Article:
Strabismus Surgery

Strabismus and double vision, which occur in thyroid-related eye involvement, are perhaps the findings that most negatively affect the social daily life of the person. Patients often try to see one eye and maintain their lives by covering one eye with the help of a band or cloth. Double vision may initially appear in the morning and improve towards evening. However, later on, double vision develops at more times of the day and becomes permanent. In these patients, disease activity, timing, double vision process, and other accompanying ocular findings should be evaluated by an oculoplastic and orbital surgeon. In the treatment of strabismus, correction is aimed primarily with prismatic glasses. Surgical treatment is applied in cases who cannot use glasses or cannot provide adequate correction with glasses. This treatment is a surgery performed under general or local anesthesia for one or both eyes.

Dr. The 3 most frequently asked questions to Onur Konuk about strabismus surgery:

1. Strabismus goes away when I close one eye. So the slippage is in one eye, but my doctor says I need to have surgery on both eyes. What should I do?

Thyroid-related strabismus often affects both eyes. The number of eyes to be intervened in strabismus surgery is related to the degree of deviation. Lower deviations can be corrected with a single eye intervention, while larger deviations may require intervention in both eyes.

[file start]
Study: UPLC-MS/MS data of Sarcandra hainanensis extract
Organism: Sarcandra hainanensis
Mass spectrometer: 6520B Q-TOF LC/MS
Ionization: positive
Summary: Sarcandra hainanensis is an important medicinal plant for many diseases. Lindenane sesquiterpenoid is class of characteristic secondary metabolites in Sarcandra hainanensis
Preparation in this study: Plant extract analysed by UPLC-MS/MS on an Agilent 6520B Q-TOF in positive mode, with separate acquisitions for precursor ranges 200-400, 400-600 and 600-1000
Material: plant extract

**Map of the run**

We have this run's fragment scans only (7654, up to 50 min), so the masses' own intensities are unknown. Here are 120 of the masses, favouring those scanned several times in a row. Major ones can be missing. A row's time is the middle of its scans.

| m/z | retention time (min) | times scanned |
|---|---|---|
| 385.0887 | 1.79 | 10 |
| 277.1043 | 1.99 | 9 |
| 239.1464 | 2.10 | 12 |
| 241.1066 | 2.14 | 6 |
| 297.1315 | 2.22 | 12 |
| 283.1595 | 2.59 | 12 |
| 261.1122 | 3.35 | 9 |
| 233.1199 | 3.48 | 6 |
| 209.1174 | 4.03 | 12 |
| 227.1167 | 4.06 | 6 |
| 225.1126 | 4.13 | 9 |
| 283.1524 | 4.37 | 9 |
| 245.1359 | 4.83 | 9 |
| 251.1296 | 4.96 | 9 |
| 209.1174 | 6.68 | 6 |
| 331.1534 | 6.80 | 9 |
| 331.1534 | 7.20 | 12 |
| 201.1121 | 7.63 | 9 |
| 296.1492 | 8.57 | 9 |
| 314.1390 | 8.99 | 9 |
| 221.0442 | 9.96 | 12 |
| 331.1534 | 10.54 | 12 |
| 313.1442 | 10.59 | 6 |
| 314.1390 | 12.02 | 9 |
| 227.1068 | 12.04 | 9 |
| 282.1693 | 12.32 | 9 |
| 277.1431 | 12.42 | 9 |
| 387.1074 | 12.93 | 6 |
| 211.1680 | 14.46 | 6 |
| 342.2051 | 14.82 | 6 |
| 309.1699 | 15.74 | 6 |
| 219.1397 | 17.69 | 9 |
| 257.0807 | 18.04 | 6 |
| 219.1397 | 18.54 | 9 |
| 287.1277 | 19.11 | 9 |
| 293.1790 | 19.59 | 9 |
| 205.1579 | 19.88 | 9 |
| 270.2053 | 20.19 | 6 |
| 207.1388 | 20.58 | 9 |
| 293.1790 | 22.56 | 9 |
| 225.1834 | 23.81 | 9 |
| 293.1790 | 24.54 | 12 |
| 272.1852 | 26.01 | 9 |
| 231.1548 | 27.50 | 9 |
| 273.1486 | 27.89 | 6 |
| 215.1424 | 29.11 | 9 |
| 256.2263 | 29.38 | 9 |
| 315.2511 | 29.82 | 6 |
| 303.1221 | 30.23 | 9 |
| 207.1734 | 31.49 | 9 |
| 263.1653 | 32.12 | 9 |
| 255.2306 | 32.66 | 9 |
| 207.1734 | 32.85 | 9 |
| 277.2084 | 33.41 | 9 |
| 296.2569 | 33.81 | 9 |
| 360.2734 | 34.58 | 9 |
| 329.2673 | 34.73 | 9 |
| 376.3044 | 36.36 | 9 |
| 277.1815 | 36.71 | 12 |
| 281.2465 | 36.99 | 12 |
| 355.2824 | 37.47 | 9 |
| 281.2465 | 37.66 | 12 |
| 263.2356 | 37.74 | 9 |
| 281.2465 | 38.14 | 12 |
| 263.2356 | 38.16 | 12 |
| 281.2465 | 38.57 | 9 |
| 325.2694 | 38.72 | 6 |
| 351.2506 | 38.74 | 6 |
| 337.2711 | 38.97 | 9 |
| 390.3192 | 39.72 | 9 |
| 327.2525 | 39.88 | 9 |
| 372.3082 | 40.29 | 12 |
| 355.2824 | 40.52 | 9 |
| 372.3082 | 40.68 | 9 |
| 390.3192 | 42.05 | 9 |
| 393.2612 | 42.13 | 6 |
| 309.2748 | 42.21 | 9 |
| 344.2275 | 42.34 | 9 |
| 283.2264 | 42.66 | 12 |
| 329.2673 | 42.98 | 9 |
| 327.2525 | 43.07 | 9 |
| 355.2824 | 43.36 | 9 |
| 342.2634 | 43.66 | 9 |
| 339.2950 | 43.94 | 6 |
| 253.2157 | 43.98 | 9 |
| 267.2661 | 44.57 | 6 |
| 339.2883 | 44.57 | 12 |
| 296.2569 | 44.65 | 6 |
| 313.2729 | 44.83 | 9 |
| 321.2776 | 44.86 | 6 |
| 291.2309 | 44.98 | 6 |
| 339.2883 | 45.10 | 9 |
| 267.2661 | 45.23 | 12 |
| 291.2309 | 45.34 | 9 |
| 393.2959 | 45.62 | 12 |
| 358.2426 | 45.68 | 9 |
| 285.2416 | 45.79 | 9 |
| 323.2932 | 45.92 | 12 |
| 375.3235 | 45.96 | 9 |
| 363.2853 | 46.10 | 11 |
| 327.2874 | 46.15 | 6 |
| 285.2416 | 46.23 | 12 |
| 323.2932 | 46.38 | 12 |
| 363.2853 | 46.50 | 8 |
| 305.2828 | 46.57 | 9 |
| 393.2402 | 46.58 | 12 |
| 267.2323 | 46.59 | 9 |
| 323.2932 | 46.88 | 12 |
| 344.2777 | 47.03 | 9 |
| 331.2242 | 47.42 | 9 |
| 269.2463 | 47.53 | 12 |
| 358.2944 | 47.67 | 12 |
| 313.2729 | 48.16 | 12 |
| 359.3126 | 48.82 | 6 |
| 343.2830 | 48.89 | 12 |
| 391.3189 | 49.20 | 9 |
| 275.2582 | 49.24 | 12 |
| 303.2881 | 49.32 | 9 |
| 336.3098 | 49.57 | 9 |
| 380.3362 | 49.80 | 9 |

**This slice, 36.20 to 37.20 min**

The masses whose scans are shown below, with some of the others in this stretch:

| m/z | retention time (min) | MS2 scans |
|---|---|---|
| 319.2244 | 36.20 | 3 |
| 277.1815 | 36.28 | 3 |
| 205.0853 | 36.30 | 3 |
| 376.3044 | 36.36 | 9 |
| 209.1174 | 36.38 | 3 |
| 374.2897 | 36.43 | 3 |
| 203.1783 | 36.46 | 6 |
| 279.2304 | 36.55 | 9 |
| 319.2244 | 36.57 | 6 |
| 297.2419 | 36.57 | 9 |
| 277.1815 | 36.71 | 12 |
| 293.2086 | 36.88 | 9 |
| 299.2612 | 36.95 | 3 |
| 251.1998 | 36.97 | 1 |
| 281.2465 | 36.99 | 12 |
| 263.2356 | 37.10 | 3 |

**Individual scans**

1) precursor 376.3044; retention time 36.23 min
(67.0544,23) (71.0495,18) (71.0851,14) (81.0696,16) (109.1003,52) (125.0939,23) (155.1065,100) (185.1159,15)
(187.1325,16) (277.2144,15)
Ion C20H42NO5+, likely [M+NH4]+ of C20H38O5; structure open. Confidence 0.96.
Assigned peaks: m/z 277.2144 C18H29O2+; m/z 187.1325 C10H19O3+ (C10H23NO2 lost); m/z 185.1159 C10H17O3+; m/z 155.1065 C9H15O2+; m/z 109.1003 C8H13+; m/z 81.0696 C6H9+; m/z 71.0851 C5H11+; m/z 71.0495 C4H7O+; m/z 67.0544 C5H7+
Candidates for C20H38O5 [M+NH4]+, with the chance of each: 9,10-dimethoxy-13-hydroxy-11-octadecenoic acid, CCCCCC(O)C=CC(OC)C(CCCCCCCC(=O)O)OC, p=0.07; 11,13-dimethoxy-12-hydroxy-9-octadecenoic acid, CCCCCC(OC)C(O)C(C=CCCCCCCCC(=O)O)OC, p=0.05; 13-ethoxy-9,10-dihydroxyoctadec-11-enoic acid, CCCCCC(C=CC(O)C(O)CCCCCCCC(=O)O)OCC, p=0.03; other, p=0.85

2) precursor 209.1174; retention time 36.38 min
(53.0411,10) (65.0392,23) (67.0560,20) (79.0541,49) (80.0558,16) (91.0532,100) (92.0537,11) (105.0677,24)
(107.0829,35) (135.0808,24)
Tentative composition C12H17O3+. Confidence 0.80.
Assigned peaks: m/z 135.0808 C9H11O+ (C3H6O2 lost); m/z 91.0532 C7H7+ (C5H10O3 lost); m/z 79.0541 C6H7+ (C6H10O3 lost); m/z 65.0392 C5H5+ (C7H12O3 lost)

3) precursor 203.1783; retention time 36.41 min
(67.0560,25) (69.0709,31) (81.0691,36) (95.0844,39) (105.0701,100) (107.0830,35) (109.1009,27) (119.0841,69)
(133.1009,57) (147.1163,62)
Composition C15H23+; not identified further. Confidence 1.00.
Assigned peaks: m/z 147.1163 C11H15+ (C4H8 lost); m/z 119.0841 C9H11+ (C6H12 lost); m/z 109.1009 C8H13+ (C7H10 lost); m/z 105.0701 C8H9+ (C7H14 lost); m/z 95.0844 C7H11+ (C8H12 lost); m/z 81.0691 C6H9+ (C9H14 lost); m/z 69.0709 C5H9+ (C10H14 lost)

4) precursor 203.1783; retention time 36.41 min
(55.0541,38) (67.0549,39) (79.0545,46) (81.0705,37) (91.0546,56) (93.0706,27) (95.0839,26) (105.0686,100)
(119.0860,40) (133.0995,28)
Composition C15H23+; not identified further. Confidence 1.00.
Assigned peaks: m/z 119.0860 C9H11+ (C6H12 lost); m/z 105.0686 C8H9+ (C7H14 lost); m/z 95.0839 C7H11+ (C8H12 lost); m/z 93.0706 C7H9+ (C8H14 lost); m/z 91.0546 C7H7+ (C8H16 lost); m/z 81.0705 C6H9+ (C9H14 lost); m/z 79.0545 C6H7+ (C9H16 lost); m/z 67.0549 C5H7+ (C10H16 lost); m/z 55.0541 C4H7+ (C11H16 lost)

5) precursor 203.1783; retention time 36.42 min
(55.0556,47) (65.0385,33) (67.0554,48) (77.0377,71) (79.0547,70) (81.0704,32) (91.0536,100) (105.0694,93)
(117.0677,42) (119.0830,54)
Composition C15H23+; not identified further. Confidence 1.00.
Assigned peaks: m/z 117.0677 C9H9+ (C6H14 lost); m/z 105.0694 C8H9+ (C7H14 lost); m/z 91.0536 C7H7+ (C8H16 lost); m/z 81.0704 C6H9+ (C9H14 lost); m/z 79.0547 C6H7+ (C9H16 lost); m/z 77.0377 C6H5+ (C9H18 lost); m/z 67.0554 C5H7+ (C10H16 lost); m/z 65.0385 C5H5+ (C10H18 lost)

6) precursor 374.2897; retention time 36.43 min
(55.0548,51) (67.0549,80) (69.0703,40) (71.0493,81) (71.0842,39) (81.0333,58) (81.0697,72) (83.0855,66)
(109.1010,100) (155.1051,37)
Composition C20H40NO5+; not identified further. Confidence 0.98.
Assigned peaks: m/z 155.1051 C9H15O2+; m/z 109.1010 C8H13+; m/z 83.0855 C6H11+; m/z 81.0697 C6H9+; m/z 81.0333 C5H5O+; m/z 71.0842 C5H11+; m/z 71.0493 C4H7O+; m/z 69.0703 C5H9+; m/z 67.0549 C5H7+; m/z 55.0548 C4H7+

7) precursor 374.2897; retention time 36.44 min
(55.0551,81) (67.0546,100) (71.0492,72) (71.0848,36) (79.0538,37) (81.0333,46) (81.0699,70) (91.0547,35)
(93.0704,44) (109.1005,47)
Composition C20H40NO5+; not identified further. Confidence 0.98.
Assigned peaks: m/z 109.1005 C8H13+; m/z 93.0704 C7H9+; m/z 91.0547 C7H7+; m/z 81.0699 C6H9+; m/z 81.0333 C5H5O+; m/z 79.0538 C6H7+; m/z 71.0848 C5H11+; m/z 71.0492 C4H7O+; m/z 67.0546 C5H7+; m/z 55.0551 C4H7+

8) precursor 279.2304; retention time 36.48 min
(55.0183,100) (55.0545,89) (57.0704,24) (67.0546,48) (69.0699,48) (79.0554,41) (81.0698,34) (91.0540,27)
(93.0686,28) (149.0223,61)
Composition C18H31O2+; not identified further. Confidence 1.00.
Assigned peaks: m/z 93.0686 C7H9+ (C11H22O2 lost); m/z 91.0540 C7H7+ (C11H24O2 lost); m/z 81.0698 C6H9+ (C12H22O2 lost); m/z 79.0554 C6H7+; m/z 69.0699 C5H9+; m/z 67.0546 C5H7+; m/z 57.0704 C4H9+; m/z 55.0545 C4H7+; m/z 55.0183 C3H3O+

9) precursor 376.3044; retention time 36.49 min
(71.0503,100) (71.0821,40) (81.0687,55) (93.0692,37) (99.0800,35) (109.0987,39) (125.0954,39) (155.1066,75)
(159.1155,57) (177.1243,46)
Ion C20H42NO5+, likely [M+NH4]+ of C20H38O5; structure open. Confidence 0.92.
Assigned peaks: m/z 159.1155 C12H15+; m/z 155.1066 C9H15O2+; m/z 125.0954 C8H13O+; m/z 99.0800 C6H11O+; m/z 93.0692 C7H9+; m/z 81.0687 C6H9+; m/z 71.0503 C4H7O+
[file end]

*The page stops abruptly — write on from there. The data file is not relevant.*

2. I had a dislocation of my eye due to thyroid. I had decompression surgery. Later, double vision developed. What should I do?

Current techniques used in decompression surgery are very advanced today and the possibility of double vision after surgery has decreased considerably. Despite this, especially in patients with double vision while looking to the right and left before surgery, double vision may develop after decompression surgery. While most of these patients recover on their own within 2-3 months, prismatic glasses or surgical treatment can be applied in cases that do not improve.

3. Is strabismus observed in thyroid patients similar to strabismus in children?

No. In thyroid patients, treatment is more difficult because of both function and deformity of the eye muscles. Here, each patient’s own findings are unique and differ from person to person. For this reason, in each case, a personalized treatment is planned in line with the activity of the disease, thyroid hormone tests, and other accompanying thyroid-related ocular findings.